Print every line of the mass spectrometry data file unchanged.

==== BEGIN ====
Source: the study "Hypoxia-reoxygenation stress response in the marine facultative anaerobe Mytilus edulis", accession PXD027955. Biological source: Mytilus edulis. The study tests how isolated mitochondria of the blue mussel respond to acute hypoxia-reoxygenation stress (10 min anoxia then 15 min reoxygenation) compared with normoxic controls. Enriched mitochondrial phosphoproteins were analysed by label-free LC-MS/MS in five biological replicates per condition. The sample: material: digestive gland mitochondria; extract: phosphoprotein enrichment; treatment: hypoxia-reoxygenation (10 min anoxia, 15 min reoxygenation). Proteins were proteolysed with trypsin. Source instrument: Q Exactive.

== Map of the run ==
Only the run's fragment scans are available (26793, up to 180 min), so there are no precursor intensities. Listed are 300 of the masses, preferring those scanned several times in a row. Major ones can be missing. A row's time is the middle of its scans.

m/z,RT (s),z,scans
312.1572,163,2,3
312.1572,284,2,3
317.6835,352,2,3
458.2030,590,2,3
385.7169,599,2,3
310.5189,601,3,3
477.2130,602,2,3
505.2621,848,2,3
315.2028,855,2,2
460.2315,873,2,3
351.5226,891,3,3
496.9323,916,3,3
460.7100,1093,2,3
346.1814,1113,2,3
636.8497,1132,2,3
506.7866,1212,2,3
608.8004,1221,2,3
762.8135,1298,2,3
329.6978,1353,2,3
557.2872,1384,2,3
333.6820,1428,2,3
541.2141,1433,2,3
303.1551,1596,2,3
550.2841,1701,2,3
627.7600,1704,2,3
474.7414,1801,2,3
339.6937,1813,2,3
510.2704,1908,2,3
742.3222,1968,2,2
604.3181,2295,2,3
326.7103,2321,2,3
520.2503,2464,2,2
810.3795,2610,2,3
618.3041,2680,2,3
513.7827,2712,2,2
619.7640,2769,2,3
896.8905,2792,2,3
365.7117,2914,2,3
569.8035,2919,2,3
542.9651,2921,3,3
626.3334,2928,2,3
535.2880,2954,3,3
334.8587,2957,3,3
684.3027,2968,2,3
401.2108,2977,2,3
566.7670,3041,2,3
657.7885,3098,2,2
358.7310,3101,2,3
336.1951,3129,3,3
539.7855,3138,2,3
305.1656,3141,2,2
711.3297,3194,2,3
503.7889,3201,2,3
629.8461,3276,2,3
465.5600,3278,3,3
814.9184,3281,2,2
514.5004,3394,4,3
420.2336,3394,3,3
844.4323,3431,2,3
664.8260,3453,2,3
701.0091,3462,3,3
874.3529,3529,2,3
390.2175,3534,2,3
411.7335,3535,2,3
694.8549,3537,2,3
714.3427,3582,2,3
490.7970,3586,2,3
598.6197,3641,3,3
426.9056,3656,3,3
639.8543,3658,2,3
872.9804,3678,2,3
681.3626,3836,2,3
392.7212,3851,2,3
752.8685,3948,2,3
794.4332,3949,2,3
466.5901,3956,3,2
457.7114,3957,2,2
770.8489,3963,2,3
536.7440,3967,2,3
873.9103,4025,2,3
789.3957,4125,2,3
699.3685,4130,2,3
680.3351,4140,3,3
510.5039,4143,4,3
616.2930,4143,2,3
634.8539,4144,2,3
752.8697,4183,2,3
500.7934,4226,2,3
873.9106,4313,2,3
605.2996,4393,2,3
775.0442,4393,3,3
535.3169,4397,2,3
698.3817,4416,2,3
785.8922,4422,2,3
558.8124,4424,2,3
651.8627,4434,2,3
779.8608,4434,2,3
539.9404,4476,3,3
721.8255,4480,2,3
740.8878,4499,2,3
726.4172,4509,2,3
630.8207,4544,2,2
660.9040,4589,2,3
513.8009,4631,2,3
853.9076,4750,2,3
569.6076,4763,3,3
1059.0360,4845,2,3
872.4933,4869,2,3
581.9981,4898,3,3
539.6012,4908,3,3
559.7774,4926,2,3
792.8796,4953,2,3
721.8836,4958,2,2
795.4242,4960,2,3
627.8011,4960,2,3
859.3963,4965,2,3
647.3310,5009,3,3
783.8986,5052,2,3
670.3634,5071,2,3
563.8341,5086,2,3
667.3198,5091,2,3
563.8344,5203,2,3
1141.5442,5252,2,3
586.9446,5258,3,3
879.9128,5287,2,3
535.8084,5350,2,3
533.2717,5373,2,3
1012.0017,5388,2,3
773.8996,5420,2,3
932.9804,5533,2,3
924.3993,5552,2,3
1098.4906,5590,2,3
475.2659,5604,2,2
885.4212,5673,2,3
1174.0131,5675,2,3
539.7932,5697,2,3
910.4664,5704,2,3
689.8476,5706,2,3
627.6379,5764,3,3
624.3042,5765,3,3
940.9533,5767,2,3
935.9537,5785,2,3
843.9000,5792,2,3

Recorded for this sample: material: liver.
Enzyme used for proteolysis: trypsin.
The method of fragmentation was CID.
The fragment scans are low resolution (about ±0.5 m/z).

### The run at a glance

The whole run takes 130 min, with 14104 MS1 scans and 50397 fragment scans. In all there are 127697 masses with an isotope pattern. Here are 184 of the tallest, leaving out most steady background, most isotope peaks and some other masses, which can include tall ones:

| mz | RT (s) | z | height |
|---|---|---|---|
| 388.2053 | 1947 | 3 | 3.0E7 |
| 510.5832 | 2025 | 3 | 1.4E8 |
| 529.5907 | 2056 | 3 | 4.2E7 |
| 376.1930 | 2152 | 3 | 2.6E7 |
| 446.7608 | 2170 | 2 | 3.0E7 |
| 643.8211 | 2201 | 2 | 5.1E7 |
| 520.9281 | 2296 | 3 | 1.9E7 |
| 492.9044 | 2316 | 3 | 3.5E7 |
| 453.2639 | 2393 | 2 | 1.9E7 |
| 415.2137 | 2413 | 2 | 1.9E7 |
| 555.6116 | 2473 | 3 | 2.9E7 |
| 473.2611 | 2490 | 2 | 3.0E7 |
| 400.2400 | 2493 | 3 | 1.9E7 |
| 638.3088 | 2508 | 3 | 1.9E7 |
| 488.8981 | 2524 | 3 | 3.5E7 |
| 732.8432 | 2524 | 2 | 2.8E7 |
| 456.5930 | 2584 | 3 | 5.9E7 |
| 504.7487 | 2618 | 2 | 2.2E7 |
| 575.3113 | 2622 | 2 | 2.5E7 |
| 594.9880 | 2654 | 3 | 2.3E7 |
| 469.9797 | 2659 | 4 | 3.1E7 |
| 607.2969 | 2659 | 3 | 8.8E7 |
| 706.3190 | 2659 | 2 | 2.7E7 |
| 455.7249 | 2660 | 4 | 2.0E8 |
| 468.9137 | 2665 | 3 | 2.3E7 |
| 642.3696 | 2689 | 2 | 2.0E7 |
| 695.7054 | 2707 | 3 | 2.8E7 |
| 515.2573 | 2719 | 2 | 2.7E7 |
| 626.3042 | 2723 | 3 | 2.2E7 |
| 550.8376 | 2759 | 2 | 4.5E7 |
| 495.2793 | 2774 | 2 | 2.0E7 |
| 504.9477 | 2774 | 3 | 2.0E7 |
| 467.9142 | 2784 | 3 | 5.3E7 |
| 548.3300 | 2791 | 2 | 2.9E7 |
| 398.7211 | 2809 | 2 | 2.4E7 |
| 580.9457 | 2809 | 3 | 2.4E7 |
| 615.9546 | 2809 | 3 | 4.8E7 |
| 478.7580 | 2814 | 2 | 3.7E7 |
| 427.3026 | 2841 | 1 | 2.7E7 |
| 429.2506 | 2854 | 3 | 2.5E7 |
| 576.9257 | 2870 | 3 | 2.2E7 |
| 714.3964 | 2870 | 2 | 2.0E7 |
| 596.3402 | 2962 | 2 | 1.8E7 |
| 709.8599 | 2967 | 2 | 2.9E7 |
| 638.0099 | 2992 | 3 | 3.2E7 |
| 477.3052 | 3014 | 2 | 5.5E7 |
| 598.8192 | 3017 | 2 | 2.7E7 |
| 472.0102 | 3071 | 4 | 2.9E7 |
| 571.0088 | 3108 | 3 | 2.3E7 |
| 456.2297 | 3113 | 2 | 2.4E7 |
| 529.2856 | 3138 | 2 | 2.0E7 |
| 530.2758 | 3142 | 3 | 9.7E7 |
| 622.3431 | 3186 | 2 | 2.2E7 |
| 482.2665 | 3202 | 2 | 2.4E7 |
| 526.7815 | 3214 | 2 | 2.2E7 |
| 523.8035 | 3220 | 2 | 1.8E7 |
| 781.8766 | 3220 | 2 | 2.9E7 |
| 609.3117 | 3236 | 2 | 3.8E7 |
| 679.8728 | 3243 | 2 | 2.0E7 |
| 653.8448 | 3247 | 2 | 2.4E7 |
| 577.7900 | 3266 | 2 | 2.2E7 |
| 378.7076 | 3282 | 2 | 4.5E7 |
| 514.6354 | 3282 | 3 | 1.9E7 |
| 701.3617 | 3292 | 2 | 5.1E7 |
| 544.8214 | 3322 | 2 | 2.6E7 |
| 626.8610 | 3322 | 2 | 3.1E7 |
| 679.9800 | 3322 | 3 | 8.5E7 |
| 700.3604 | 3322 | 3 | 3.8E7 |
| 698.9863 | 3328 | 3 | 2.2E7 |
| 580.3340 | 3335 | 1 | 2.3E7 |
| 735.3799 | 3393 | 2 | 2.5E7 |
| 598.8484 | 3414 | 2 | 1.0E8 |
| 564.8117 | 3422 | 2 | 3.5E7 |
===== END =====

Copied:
Source: the study "Hypoxia-reoxygenation stress response in the marine facultative anaerobe Mytilus edulis", accession PXD027955. Biological source: Mytilus edulis. The study tests how isolated mitochondria of the blue mussel respond to acute hypoxia-reoxygenation stress (10 min anoxia then 15 min reoxygenation) compared with normoxic controls. Enriched mitochondrial phosphoproteins were analysed by label-free LC-MS/MS in five biological replicates per condition. The sample: material: digestive gland mitochondria; extract: phosphoprotein enrichment; treatment: hypoxia-reoxygenation (10 min anoxia, 15 min reoxygenation). Proteins were proteolysed with trypsin. Source instrument: Q Exactive.

== Map of the run ==
Only the run's fragment scans are available (26793, up to 180 min), so there are no precursor intensities. Listed are 300 of the masses, preferring those scanned several times in a row. Major ones can be missing. A row's time is the middle of its scans.

m/z,RT (s),z,scans
312.1572,163,2,3
312.1572,284,2,3
317.6835,352,2,3
458.2030,590,2,3
385.7169,599,2,3
310.5189,601,3,3
477.2130,602,2,3
505.2621,848,2,3
315.2028,855,2,2
460.2315,873,2,3
351.5226,891,3,3
496.9323,916,3,3
460.7100,1093,2,3
346.1814,1113,2,3
636.8497,1132,2,3
506.7866,1212,2,3
608.8004,1221,2,3
762.8135,1298,2,3
329.6978,1353,2,3
557.2872,1384,2,3
333.6820,1428,2,3
541.2141,1433,2,3
303.1551,1596,2,3
550.2841,1701,2,3
627.7600,1704,2,3
474.7414,1801,2,3
339.6937,1813,2,3
510.2704,1908,2,3
742.3222,1968,2,2
604.3181,2295,2,3
326.7103,2321,2,3
520.2503,2464,2,2
810.3795,2610,2,3
618.3041,2680,2,3
513.7827,2712,2,2
619.7640,2769,2,3
896.8905,2792,2,3
365.7117,2914,2,3
569.8035,2919,2,3
542.9651,2921,3,3
626.3334,2928,2,3
535.2880,2954,3,3
334.8587,2957,3,3
684.3027,2968,2,3
401.2108,2977,2,3
566.7670,3041,2,3
657.7885,3098,2,2
358.7310,3101,2,3
336.1951,3129,3,3
539.7855,3138,2,3
305.1656,3141,2,2
711.3297,3194,2,3
503.7889,3201,2,3
629.8461,3276,2,3
465.5600,3278,3,3
814.9184,3281,2,2
514.5004,3394,4,3
420.2336,3394,3,3
844.4323,3431,2,3
664.8260,3453,2,3
701.0091,3462,3,3
874.3529,3529,2,3
390.2175,3534,2,3
411.7335,3535,2,3
694.8549,3537,2,3
714.3427,3582,2,3
490.7970,3586,2,3
598.6197,3641,3,3
426.9056,3656,3,3
639.8543,3658,2,3
872.9804,3678,2,3
681.3626,3836,2,3
392.7212,3851,2,3
752.8685,3948,2,3
794.4332,3949,2,3
466.5901,3956,3,2
457.7114,3957,2,2
770.8489,3963,2,3
536.7440,3967,2,3
873.9103,4025,2,3
789.3957,4125,2,3
699.3685,4130,2,3
680.3351,4140,3,3
510.5039,4143,4,3
616.2930,4143,2,3
634.8539,4144,2,3
752.8697,4183,2,3
500.7934,4226,2,3
873.9106,4313,2,3
605.2996,4393,2,3
775.0442,4393,3,3
535.3169,4397,2,3
698.3817,4416,2,3
785.8922,4422,2,3
558.8124,4424,2,3
651.8627,4434,2,3
779.8608,4434,2,3
539.9404,4476,3,3
721.8255,4480,2,3
740.8878,4499,2,3
726.4172,4509,2,3
630.8207,4544,2,2
660.9040,4589,2,3
513.8009,4631,2,3
853.9076,4750,2,3
569.6076,4763,3,3
1059.0360,4845,2,3
872.4933,4869,2,3
581.9981,4898,3,3
539.6012,4908,3,3
559.7774,4926,2,3
792.8796,4953,2,3
721.8836,4958,2,2
795.4242,4960,2,3
627.8011,4960,2,3
859.3963,4965,2,3
647.3310,5009,3,3
783.8986,5052,2,3
670.3634,5071,2,3
563.8341,5086,2,3
667.3198,5091,2,3
563.8344,5203,2,3
1141.5442,5252,2,3
586.9446,5258,3,3
879.9128,5287,2,3
535.8084,5350,2,3
533.2717,5373,2,3
1012.0017,5388,2,3
773.8996,5420,2,3
932.9804,5533,2,3
924.3993,5552,2,3
1098.4906,5590,2,3
475.2659,5604,2,2
885.4212,5673,2,3
1174.0131,5675,2,3
539.7932,5697,2,3
910.4664,5704,2,3
689.8476,5706,2,3
627.6379,5764,3,3
624.3042,5765,3,3
940.9533,5767,2,3
935.9537,5785,2,3
843.9000,5792,2,3

Recorded for this sample: material: liver.
Enzyme used for proteolysis: trypsin.
The method of fragmentation was CID.
The fragment scans are low resolution (about ±0.5 m/z).

### The run at a glance

The whole run takes 130 min, with 14104 MS1 scans and 50397 fragment scans. In all there are 127697 masses with an isotope pattern. Here are 184 of the tallest, leaving out most steady background, most isotope peaks and some other masses, which can include tall ones:

| mz | RT (s) | z | height |
|---|---|---|---|
| 388.2053 | 1947 | 3 | 3.0E7 |
| 510.5832 | 2025 | 3 | 1.4E8 |
| 529.5907 | 2056 | 3 | 4.2E7 |
| 376.1930 | 2152 | 3 | 2.6E7 |
| 446.7608 | 2170 | 2 | 3.0E7 |
| 643.8211 | 2201 | 2 | 5.1E7 |
| 520.9281 | 2296 | 3 | 1.9E7 |
| 492.9044 | 2316 | 3 | 3.5E7 |
| 453.2639 | 2393 | 2 | 1.9E7 |
| 415.2137 | 2413 | 2 | 1.9E7 |
| 555.6116 | 2473 | 3 | 2.9E7 |
| 473.2611 | 2490 | 2 | 3.0E7 |
| 400.2400 | 2493 | 3 | 1.9E7 |
| 638.3088 | 2508 | 3 | 1.9E7 |
| 488.8981 | 2524 | 3 | 3.5E7 |
| 732.8432 | 2524 | 2 | 2.8E7 |
| 456.5930 | 2584 | 3 | 5.9E7 |
| 504.7487 | 2618 | 2 | 2.2E7 |
| 575.3113 | 2622 | 2 | 2.5E7 |
| 594.9880 | 2654 | 3 | 2.3E7 |
| 469.9797 | 2659 | 4 | 3.1E7 |
| 607.2969 | 2659 | 3 | 8.8E7 |
| 706.3190 | 2659 | 2 | 2.7E7 |
| 455.7249 | 2660 | 4 | 2.0E8 |
| 468.9137 | 2665 | 3 | 2.3E7 |
| 642.3696 | 2689 | 2 | 2.0E7 |
| 695.7054 | 2707 | 3 | 2.8E7 |
| 515.2573 | 2719 | 2 | 2.7E7 |
| 626.3042 | 2723 | 3 | 2.2E7 |
| 550.8376 | 2759 | 2 | 4.5E7 |
| 495.2793 | 2774 | 2 | 2.0E7 |
| 504.9477 | 2774 | 3 | 2.0E7 |
| 467.9142 | 2784 | 3 | 5.3E7 |
| 548.3300 | 2791 | 2 | 2.9E7 |
| 398.7211 | 2809 | 2 | 2.4E7 |
| 580.9457 | 2809 | 3 | 2.4E7 |
| 615.9546 | 2809 | 3 | 4.8E7 |
| 478.7580 | 2814 | 2 | 3.7E7 |
| 427.3026 | 2841 | 1 | 2.7E7 |
| 429.2506 | 2854 | 3 | 2.5E7 |
| 576.9257 | 2870 | 3 | 2.2E7 |
| 714.3964 | 2870 | 2 | 2.0E7 |
| 596.3402 | 2962 | 2 | 1.8E7 |
| 709.8599 | 2967 | 2 | 2.9E7 |
| 638.0099 | 2992 | 3 | 3.2E7 |
| 477.3052 | 3014 | 2 | 5.5E7 |
| 598.8192 | 3017 | 2 | 2.7E7 |
| 472.0102 | 3071 | 4 | 2.9E7 |
| 571.0088 | 3108 | 3 | 2.3E7 |
| 456.2297 | 3113 | 2 | 2.4E7 |
| 529.2856 | 3138 | 2 | 2.0E7 |
| 530.2758 | 3142 | 3 | 9.7E7 |
| 622.3431 | 3186 | 2 | 2.2E7 |
| 482.2665 | 3202 | 2 | 2.4E7 |
| 526.7815 | 3214 | 2 | 2.2E7 |
| 523.8035 | 3220 | 2 | 1.8E7 |
| 781.8766 | 3220 | 2 | 2.9E7 |
| 609.3117 | 3236 | 2 | 3.8E7 |
| 679.8728 | 3243 | 2 | 2.0E7 |
| 653.8448 | 3247 | 2 | 2.4E7 |
| 577.7900 | 3266 | 2 | 2.2E7 |
| 378.7076 | 3282 | 2 | 4.5E7 |
| 514.6354 | 3282 | 3 | 1.9E7 |
| 701.3617 | 3292 | 2 | 5.1E7 |
| 544.8214 | 3322 | 2 | 2.6E7 |
| 626.8610 | 3322 | 2 | 3.1E7 |
| 679.9800 | 3322 | 3 | 8.5E7 |
| 700.3604 | 3322 | 3 | 3.8E7 |
| 698.9863 | 3328 | 3 | 2.2E7 |
| 580.3340 | 3335 | 1 | 2.3E7 |
| 735.3799 | 3393 | 2 | 2.5E7 |
| 598.8484 | 3414 | 2 | 1.0E8 |
| 564.8117 | 3422 | 2 | 3.5E7 |